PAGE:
The Loggia is probably the oldest building in the city and one of the few that survived the catastrophicraid of 1571, conducted by the Algiers-based pirate Uluj Ali.
It stood at the north-eastern side of the Venetian piazza, overlooking the sea, since there were no buildings on the northern side of Arkadiou str., which was the most important road of the Venetian Rethymnon. It was built in the 16th century, based on a design made by the Veronaarchitect Michele Sanmicheli (who also designed the fortifications of Chania); it followed the example of the Loggia of Venice and of Heraklion, although it did not turn out to be as magnificent as they were. The building has a square plan. Three arches are formed on three of its sides, which spring from square-shaped columns; equally typical are the balcony supports, two on each side. The Loggia, the Rimondi fountain (called Vrisakia by local people), and the no longer extant Clock tower, were the most characteristic monuments in the square which used to stretch along today’s K. Paleologou str.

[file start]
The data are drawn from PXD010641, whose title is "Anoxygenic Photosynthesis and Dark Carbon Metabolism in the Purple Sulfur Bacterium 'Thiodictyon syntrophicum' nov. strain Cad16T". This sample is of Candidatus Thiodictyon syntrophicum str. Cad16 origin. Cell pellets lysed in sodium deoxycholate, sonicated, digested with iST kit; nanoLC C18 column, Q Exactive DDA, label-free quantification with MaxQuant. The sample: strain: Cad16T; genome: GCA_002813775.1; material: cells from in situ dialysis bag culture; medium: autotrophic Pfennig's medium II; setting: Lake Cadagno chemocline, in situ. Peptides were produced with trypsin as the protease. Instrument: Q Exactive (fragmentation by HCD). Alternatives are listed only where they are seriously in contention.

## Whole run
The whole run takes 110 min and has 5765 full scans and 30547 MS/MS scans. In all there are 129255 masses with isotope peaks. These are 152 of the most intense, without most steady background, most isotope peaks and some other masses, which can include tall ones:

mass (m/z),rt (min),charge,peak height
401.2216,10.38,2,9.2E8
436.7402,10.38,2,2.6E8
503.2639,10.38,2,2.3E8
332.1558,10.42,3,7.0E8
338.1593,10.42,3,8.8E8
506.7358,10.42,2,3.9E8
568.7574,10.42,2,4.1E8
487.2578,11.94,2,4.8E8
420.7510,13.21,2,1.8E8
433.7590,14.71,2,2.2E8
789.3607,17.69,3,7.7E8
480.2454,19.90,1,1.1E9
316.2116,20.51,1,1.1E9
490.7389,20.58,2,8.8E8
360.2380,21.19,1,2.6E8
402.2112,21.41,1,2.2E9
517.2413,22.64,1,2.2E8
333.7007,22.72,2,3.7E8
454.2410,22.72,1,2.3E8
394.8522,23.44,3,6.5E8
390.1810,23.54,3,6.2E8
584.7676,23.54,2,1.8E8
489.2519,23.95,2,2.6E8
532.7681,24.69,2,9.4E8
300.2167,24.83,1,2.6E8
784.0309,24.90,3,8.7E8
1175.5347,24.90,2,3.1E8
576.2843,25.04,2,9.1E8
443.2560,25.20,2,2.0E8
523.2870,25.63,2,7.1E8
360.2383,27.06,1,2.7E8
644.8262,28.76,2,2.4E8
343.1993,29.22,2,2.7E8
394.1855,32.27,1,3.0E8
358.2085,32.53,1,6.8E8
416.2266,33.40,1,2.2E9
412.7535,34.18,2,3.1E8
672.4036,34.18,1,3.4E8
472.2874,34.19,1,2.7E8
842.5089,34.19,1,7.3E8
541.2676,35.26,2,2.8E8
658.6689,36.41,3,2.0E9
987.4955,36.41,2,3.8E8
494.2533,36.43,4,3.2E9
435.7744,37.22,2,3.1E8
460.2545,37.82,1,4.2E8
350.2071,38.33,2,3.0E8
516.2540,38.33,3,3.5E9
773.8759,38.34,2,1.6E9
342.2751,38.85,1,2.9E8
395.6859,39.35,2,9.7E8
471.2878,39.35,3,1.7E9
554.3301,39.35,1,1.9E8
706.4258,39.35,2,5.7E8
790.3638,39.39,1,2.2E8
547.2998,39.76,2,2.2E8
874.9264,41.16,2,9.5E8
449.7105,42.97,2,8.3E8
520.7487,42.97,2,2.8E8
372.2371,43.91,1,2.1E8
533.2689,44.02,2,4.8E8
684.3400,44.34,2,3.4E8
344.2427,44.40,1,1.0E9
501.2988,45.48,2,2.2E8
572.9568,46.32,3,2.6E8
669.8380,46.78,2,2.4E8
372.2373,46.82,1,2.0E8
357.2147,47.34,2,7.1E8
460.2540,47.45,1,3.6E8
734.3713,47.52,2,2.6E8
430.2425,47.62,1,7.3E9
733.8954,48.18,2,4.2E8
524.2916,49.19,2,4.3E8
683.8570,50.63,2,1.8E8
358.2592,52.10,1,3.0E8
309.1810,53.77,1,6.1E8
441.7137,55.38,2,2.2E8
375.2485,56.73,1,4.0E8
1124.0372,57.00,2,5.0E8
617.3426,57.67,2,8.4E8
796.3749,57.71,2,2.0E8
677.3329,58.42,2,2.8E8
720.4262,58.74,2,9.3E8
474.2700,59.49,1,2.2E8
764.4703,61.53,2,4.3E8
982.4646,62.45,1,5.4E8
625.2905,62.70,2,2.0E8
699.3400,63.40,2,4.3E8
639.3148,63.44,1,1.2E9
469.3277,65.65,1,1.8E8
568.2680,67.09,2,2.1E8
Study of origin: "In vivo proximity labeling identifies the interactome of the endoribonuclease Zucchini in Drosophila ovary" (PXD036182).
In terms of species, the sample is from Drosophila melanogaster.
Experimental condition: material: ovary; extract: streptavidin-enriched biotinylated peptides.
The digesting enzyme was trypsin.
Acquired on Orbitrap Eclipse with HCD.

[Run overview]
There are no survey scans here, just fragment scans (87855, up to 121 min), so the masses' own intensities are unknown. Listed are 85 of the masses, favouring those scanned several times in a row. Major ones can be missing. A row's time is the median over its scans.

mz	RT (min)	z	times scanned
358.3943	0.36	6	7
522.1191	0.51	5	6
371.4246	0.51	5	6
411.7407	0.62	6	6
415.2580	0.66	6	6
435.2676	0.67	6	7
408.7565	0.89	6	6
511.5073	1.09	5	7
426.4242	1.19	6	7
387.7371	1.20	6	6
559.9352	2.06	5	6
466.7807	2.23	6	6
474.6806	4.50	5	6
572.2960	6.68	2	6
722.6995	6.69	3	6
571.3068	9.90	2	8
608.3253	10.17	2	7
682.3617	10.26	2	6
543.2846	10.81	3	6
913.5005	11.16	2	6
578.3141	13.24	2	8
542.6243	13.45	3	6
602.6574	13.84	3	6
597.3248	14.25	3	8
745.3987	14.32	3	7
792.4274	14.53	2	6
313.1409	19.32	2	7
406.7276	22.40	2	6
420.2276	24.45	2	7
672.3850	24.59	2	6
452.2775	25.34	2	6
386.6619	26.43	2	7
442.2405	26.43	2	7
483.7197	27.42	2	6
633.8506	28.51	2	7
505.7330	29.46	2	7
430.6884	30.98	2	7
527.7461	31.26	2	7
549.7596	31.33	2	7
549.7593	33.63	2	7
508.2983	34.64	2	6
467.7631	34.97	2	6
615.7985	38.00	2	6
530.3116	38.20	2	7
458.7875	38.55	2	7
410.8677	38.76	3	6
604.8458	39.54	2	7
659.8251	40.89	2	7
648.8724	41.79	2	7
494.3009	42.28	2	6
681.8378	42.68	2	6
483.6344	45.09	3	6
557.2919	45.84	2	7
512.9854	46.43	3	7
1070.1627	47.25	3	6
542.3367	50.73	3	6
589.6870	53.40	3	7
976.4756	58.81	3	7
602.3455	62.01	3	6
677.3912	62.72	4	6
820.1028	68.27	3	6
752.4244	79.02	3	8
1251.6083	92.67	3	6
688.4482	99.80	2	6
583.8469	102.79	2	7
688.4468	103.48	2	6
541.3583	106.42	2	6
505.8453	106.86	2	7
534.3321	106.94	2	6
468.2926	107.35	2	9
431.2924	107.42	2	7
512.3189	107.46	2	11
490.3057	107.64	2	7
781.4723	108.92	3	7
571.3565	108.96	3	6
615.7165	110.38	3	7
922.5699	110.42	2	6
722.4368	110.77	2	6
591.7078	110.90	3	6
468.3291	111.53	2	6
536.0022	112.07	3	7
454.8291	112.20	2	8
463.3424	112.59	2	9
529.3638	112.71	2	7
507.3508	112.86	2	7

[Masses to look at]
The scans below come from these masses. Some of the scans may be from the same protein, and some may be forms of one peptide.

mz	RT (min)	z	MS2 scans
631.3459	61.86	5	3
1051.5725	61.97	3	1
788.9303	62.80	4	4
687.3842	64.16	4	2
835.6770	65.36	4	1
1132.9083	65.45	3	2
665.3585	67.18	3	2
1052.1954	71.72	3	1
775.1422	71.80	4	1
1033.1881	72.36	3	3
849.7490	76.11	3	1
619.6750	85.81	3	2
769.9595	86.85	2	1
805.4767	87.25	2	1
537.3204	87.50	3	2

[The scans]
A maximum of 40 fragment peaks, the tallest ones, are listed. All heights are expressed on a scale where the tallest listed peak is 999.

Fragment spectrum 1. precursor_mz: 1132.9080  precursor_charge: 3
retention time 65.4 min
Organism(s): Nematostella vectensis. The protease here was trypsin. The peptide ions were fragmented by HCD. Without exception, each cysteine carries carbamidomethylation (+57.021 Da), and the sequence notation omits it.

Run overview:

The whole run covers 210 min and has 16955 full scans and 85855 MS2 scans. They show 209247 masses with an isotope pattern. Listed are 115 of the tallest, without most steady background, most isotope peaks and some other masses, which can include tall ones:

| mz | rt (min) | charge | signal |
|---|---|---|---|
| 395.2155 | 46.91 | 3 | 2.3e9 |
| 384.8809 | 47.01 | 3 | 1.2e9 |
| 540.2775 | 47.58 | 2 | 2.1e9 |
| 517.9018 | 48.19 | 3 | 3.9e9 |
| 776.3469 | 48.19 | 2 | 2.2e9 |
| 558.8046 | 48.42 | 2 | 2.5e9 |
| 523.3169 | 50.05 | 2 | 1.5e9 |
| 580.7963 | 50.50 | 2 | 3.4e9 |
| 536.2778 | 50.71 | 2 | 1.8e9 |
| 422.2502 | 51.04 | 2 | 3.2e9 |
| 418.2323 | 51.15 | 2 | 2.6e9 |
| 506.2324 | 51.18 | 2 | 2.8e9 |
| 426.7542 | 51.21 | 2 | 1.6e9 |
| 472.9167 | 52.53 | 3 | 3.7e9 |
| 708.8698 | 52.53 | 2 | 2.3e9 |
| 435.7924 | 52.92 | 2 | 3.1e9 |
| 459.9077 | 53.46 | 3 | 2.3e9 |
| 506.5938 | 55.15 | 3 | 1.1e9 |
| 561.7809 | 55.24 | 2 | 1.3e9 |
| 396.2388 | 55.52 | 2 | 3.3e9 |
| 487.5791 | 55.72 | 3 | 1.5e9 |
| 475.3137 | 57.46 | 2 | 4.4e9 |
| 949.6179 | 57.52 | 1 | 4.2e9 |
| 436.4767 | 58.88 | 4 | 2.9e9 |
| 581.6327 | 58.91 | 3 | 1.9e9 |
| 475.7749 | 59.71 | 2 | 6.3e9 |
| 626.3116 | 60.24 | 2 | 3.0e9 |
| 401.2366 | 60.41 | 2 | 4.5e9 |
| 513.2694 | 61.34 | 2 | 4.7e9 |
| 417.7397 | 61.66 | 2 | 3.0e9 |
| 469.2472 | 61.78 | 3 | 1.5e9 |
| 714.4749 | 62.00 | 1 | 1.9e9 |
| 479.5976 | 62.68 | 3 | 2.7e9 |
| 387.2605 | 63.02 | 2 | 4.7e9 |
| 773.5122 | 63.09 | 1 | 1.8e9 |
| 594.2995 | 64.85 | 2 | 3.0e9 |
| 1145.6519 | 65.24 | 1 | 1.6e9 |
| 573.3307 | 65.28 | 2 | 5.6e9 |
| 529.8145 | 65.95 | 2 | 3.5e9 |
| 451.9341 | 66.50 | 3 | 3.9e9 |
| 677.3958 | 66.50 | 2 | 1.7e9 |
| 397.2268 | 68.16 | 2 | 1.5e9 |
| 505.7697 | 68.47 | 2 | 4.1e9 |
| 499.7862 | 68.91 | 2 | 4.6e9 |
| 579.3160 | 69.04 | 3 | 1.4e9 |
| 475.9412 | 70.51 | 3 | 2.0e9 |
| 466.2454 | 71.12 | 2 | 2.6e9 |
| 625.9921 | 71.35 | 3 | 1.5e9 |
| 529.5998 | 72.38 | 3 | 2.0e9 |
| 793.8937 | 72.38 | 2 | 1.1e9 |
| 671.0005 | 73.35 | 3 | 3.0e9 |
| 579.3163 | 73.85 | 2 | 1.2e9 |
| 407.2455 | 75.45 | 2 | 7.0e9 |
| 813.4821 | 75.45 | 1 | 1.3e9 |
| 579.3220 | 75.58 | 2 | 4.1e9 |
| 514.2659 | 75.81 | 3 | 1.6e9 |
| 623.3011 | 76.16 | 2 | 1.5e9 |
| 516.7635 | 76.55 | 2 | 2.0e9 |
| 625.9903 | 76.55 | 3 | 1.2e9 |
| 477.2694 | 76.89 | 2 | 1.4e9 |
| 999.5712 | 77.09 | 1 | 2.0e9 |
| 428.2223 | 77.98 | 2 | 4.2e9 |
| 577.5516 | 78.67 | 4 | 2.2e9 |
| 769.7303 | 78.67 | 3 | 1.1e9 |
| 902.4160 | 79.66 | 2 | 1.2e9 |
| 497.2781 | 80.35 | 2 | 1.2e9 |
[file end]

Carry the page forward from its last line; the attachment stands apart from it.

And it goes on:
The Loggia used to be a meeting point for the Venetian nobility, where important decisions were made, as well as a place for entertainment, where gambling was allowed.
During the Turkish occupation it was turned into a mosque, and a minaret, which no longer exists, was added to it; it was demolished in 1930. A fountain with a Turkish inscription used to be at the base of the minaret; this can be seen today in the Central Public Library of Rethymnon.
The Loggia of Rethymnon was restored in 1951 by the Hellenic Archaeological Service, to which it has belonged since 1950. The archaeological museum of the city was housed here for many years. Today, the Loggia is used as a selling point for exact museum copies of the Archaeological Receipts Fund.
- Tips, Suggestions, Iseful info
- History, Culture
- What to do (Activities)
- What to see (Culture, Nature)